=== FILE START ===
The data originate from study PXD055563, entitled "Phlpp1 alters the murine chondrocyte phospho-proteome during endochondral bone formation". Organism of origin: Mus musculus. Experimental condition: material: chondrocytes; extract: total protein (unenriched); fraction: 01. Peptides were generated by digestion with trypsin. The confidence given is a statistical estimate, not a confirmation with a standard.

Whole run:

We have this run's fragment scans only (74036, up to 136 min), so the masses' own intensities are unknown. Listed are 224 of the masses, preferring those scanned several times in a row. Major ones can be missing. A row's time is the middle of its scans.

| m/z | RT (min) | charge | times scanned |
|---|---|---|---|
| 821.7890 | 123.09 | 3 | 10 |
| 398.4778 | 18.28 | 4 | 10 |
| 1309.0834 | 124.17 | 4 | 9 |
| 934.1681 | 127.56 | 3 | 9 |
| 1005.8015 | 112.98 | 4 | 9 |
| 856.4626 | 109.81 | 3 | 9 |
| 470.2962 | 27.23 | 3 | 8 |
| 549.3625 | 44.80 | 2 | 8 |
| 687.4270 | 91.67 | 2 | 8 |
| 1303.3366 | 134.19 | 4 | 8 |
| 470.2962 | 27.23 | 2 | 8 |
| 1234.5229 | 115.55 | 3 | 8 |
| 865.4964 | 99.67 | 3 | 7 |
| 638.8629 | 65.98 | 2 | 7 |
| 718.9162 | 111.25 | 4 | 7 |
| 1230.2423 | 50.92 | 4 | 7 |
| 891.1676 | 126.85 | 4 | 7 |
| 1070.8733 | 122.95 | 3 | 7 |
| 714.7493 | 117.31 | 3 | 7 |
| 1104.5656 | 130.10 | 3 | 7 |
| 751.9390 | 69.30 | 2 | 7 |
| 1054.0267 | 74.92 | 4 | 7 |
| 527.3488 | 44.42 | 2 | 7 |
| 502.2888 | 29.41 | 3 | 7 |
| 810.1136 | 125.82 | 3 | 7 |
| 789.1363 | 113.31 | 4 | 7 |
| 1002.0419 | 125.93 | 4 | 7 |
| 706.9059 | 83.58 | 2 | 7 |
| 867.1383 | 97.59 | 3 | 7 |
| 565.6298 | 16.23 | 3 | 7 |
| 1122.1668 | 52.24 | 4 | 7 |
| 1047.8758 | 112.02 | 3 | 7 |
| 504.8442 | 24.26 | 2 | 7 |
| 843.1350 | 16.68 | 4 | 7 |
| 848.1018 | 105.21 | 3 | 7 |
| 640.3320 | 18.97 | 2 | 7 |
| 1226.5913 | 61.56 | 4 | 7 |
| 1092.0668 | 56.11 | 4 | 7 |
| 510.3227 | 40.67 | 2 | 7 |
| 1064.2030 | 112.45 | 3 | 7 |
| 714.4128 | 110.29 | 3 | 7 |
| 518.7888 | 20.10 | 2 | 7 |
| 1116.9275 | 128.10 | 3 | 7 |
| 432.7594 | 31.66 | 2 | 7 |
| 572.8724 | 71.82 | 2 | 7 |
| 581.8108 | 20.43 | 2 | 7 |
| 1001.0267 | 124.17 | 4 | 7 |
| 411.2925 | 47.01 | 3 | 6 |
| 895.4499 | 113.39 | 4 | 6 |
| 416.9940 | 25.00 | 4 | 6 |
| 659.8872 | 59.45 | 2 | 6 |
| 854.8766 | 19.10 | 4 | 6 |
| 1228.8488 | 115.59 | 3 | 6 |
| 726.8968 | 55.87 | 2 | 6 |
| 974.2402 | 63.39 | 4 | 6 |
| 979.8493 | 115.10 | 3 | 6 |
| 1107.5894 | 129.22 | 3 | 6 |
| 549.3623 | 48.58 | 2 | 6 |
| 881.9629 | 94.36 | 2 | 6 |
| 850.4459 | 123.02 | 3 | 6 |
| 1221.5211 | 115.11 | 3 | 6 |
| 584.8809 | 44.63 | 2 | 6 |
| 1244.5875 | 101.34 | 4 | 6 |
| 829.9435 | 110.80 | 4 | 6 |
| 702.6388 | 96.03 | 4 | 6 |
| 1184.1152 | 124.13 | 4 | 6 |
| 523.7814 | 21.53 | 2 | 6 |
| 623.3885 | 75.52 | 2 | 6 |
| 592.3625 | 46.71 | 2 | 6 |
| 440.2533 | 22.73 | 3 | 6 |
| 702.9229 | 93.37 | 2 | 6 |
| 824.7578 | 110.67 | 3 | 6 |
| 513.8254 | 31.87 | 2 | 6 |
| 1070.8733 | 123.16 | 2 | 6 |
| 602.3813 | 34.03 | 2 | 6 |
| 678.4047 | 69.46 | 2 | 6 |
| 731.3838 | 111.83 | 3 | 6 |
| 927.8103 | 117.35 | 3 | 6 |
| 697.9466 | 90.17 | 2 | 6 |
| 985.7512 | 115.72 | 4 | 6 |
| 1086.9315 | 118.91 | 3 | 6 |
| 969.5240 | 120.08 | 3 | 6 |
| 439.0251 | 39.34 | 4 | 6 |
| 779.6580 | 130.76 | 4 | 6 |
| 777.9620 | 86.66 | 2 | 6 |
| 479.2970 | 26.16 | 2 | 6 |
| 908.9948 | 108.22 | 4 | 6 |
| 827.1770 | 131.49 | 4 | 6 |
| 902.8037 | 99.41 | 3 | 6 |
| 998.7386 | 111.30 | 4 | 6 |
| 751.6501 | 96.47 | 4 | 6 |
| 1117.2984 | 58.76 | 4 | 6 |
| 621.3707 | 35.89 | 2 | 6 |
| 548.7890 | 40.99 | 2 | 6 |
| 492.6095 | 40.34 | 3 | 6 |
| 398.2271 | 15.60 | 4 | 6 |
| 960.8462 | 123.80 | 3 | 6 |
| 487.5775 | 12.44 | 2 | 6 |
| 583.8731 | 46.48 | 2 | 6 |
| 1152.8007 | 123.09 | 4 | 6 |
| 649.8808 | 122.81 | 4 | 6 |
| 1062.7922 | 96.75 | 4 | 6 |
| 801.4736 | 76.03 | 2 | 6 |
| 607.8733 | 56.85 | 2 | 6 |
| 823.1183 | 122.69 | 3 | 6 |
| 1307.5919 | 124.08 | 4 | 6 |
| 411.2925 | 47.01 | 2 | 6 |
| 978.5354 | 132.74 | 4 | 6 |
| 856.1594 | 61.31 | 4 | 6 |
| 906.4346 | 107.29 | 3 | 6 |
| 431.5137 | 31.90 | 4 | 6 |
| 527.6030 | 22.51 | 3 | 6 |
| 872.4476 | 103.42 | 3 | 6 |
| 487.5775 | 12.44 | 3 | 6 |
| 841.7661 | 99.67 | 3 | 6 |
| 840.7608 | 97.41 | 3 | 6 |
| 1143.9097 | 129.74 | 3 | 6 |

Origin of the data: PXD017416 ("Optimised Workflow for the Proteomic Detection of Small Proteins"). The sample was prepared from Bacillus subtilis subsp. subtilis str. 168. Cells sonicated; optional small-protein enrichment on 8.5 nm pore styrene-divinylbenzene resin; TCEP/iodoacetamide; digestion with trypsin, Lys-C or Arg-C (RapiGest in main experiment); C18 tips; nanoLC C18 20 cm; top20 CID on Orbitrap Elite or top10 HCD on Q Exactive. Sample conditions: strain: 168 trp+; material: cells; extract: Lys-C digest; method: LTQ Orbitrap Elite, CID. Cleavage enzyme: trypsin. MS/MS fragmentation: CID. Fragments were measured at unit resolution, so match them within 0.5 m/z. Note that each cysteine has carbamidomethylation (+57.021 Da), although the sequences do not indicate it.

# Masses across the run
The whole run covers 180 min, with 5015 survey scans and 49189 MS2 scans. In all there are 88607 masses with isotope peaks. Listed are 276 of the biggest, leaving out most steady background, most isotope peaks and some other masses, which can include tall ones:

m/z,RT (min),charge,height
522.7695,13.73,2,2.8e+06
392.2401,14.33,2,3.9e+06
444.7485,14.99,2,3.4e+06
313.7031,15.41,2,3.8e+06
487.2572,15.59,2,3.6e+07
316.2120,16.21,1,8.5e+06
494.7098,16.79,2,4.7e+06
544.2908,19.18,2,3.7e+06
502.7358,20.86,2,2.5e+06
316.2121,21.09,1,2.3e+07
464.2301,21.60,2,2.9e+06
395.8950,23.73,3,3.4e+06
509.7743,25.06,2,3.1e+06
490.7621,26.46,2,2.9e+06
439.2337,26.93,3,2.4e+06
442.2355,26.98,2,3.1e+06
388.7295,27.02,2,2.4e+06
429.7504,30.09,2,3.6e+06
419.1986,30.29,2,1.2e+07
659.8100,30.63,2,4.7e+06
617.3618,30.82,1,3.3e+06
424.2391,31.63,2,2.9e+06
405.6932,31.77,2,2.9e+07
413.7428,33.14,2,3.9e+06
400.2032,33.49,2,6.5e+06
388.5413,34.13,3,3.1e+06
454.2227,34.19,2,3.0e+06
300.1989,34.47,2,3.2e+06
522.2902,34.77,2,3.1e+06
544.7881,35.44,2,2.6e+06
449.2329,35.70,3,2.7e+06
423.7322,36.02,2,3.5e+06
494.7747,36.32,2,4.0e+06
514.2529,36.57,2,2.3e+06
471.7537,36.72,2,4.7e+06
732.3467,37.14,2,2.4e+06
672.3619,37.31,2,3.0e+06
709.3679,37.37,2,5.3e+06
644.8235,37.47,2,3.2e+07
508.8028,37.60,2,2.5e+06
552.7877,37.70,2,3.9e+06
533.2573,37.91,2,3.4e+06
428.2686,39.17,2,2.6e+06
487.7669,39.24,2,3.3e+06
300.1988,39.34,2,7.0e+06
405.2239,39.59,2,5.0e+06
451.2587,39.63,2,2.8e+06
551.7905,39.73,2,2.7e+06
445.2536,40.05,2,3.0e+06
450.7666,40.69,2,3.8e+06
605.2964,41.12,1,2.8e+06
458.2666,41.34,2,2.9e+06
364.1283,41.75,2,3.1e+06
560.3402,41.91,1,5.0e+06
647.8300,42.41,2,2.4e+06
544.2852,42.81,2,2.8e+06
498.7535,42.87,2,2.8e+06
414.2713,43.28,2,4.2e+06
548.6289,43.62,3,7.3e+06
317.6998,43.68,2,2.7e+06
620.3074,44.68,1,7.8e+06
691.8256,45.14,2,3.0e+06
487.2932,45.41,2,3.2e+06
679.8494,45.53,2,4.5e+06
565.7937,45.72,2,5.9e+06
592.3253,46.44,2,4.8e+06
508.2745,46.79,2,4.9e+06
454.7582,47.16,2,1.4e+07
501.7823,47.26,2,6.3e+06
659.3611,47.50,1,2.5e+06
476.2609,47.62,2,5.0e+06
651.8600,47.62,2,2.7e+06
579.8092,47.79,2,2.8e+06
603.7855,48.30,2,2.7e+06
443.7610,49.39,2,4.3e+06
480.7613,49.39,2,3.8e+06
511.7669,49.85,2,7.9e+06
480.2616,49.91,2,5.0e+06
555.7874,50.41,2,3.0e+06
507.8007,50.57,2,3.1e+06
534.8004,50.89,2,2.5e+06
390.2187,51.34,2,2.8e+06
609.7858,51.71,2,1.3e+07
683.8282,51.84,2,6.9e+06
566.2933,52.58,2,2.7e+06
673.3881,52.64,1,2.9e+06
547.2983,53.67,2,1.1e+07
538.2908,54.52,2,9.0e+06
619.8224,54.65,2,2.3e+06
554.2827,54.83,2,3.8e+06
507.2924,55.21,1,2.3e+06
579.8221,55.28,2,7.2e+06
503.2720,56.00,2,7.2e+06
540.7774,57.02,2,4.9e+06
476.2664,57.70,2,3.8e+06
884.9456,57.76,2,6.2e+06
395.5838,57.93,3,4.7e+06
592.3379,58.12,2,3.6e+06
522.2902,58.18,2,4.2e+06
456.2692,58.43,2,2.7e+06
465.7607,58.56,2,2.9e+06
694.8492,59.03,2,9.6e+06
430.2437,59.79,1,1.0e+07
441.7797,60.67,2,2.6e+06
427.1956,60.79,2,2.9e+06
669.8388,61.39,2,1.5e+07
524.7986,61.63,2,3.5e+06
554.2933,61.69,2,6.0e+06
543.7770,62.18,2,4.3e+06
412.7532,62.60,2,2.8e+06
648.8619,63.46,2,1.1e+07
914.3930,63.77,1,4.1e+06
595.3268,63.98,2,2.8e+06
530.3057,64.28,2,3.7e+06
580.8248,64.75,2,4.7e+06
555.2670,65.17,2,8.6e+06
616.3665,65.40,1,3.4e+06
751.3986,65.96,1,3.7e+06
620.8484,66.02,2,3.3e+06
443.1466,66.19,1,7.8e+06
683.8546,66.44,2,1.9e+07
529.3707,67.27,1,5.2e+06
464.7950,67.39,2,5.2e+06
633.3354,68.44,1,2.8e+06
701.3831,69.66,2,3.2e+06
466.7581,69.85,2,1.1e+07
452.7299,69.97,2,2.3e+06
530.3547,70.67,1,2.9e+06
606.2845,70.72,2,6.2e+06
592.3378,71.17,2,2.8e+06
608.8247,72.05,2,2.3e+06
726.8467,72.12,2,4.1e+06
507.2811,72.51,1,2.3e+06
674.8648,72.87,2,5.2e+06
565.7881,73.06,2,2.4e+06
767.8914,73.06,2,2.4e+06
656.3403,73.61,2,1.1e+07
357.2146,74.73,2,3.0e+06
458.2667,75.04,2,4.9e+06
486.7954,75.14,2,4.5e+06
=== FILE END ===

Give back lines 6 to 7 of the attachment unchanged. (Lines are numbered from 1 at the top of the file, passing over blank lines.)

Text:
| 821.7890 | 123.09 | 3 | 10 |
| 398.4778 | 18.28 | 4 | 10 |